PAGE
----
NEW YORK (CNN/Money) -
If the unemployment rate stays at current levels until the election, President Bush stands a much better chance at winning another four years in the White House, a job placement firm reported Monday.
In 10 of the last 14 elections, with some exceptions, the incumbent has been re-elected 71 percent of the time when the unemployment rate dropped below 5.6 percent from August until the election in November, according to Challenger, Gray, & Christmas.
The unemployment rate sank to 5.5 percent in July, even as hiring by employers slowed significantly.
"The economy is always an important issue in voters' minds, especially as it relates to the job market," CEO John Challenger said in a statement. "Most Americans do not pay much attention to gross domestic product growth, the strength of the dollar, inflation or other economic indicators."
People's perceptions about the strength of the economy come "almost exclusively" from whether they and their friends and neighbors can find work, he added.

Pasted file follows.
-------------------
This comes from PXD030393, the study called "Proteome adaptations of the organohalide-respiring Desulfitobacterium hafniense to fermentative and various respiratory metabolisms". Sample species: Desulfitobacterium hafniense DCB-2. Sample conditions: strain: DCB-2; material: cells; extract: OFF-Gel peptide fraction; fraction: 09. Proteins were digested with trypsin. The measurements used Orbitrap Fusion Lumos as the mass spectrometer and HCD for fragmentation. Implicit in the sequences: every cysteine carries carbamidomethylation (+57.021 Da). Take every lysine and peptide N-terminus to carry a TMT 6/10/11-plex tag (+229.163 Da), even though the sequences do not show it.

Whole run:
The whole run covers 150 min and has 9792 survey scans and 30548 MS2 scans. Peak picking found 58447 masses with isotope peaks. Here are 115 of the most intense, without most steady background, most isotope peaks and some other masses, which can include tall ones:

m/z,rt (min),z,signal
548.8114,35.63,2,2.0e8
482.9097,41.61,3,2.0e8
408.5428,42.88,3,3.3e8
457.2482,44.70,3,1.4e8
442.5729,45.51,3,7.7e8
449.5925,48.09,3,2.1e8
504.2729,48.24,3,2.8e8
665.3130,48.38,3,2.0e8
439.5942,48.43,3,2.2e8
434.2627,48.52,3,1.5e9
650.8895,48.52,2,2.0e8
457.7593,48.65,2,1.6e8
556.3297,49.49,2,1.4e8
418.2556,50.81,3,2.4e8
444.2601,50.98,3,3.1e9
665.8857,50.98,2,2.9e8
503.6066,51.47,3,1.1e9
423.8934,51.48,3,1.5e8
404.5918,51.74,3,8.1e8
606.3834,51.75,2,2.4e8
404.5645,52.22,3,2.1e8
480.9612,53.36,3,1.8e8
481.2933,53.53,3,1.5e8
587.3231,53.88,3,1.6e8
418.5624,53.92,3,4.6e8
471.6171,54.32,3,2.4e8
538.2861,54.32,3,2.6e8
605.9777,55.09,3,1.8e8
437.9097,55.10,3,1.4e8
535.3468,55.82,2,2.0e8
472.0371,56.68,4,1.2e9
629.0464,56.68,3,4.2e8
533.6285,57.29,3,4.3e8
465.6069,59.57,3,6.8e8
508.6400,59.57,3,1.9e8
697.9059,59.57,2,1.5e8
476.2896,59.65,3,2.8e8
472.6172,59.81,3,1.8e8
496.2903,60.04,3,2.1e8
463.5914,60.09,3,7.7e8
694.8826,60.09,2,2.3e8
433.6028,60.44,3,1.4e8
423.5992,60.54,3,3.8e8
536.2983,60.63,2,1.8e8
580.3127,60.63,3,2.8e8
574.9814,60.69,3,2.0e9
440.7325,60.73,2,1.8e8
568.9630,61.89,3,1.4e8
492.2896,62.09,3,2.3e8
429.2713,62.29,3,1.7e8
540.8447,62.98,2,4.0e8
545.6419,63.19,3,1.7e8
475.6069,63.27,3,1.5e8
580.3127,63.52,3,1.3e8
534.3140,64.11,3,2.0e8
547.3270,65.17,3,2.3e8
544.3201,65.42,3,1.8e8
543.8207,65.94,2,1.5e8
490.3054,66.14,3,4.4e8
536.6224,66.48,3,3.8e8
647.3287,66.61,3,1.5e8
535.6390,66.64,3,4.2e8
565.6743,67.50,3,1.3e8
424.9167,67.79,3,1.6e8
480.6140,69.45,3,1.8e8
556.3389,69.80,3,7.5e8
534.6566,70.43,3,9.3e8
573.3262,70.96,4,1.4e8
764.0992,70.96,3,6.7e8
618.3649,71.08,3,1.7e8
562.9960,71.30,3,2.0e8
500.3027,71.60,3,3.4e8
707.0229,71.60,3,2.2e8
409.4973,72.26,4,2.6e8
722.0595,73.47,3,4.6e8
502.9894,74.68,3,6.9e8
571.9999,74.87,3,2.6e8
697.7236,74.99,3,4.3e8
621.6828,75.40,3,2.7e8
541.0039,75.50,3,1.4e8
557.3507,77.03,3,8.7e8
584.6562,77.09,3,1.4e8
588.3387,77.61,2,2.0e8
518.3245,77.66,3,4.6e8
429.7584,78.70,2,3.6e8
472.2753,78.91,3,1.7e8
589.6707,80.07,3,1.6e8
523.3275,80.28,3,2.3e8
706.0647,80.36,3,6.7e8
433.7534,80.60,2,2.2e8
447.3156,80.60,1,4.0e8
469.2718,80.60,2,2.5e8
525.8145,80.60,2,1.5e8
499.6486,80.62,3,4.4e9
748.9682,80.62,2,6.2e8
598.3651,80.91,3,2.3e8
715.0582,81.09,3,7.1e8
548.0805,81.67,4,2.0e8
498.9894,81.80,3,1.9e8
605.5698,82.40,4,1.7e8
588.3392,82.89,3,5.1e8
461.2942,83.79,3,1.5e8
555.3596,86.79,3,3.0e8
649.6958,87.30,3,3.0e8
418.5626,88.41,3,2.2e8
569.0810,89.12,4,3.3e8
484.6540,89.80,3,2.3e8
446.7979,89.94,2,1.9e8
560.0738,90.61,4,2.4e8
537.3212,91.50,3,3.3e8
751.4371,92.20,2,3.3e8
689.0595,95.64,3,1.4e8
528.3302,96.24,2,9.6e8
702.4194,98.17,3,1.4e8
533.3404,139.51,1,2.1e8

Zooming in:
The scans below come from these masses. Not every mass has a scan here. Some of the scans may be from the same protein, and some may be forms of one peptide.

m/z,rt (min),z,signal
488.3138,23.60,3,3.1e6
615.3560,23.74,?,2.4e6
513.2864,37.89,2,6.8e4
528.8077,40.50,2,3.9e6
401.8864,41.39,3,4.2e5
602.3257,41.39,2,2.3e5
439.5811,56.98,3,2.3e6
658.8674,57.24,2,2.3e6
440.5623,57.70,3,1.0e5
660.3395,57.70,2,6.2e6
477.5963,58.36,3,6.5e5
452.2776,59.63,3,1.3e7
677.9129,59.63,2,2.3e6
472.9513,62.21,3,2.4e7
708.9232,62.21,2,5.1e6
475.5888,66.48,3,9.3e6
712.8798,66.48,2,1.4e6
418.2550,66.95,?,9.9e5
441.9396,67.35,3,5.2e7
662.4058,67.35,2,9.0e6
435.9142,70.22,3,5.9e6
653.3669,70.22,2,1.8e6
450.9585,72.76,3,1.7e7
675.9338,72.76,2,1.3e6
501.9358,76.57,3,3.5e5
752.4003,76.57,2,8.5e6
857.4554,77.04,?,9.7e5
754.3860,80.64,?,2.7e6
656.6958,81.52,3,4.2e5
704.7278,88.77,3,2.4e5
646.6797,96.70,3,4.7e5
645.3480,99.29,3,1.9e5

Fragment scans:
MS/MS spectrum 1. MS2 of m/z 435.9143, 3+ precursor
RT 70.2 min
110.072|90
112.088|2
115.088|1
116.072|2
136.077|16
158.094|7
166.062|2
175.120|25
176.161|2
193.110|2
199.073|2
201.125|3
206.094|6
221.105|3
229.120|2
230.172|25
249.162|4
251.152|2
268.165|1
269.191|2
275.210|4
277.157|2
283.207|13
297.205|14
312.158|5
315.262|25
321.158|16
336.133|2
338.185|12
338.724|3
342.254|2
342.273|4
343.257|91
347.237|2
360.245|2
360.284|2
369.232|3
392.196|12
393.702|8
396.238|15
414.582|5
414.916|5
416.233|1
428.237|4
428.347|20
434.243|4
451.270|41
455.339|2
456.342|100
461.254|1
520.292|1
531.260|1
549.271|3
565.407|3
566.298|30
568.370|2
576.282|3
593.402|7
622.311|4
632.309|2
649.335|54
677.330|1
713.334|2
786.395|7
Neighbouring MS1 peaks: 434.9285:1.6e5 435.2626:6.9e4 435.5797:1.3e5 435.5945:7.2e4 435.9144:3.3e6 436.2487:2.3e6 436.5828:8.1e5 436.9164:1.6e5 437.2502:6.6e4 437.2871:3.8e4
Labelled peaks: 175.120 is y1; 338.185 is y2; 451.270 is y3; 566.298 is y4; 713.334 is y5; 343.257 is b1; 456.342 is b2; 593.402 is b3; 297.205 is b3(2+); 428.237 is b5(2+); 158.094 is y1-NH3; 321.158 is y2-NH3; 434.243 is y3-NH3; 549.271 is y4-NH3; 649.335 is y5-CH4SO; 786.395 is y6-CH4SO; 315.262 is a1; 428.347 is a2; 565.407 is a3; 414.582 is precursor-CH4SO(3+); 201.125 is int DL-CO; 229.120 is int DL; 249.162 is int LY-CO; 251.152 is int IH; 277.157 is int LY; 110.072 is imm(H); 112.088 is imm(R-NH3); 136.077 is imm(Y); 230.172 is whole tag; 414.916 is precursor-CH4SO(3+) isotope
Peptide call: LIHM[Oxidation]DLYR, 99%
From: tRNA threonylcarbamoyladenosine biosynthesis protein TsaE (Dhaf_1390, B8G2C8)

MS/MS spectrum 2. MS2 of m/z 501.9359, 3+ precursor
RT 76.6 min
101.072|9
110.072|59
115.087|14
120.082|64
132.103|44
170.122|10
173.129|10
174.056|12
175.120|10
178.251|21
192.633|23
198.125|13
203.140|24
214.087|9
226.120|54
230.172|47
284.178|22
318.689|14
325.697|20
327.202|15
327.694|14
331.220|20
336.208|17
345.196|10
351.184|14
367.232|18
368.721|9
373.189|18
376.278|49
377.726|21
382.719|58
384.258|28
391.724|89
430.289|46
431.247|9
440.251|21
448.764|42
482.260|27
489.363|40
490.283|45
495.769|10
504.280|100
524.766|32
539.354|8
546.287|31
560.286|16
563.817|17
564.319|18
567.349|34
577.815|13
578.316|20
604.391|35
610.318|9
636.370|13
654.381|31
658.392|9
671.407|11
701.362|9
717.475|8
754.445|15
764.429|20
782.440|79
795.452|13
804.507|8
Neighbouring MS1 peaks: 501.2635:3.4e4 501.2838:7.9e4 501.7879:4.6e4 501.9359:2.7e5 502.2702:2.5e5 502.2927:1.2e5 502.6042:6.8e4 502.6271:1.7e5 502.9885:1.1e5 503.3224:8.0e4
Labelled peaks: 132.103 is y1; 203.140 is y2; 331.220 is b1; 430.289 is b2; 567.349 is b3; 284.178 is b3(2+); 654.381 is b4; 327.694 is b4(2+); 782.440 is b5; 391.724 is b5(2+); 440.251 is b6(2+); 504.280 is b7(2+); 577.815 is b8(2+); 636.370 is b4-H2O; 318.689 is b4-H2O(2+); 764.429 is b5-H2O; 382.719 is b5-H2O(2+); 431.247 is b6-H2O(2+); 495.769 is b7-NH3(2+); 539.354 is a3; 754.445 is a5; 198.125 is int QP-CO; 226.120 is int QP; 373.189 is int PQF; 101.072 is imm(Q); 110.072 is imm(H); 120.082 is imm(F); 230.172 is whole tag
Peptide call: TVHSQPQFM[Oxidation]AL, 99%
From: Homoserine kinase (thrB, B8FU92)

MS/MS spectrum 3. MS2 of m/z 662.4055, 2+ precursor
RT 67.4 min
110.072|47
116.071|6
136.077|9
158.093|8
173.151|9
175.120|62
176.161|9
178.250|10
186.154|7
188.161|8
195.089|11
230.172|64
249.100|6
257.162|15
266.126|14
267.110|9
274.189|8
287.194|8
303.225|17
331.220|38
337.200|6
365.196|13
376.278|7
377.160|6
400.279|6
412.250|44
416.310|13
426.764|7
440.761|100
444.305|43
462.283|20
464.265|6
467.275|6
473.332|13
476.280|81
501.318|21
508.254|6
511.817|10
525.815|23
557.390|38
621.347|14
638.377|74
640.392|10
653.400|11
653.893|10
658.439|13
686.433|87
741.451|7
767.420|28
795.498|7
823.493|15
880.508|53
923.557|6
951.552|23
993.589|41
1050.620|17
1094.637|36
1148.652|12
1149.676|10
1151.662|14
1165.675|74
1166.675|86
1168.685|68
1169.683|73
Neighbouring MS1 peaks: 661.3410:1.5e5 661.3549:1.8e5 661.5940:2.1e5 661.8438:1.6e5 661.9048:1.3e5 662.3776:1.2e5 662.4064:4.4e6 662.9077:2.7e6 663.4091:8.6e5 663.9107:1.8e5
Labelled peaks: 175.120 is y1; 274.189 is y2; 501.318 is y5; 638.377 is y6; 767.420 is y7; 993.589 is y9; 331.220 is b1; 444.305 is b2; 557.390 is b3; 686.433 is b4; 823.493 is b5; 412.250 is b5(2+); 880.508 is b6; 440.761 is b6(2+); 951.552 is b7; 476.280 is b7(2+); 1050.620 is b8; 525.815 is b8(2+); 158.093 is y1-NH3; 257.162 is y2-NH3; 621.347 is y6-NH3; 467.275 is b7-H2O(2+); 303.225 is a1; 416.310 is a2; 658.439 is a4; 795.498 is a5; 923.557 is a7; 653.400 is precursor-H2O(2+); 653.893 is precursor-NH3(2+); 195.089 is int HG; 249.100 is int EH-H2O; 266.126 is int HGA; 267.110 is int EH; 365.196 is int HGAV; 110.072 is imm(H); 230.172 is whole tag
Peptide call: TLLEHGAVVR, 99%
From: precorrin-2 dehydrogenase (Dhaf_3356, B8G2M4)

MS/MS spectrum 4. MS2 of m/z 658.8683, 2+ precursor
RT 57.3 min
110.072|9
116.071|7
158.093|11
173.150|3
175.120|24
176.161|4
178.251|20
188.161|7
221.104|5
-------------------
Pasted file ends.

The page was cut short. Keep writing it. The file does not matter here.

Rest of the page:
But if unemployment averaged 5.6 percent or above from August to October, the challenging party took over, the firm said.
While most Americans watch the unemployment rate, that's not the most closely watched indicator of the health of the job market for many economists and investors.
Economists and many policy-makers traditionally pay more attention to payroll figures, compiled by the Labor Department in a separate survey of businesses, that show whether companies are adding or subtracting jobs.
The department's unemployment rate, generated from its survey of households, can fluctuate at times as people who were previously discouraged re-enter the work force.
That can tend to push the rate higher. Conversely, people sometimes take part-time jobs until they find full-time work, which can pull the rate lower, even in a relatively sluggish labor market.
After a prolonged period of weakness, payroll growth surged for three months last spring, but then slowed sharply in June and July, coming in well below economists' forecasts.
Another reading is due this Friday when the Labor Department reports on August payrolls and unemployment. That'll be the next to last job report before the Nov. 2 election.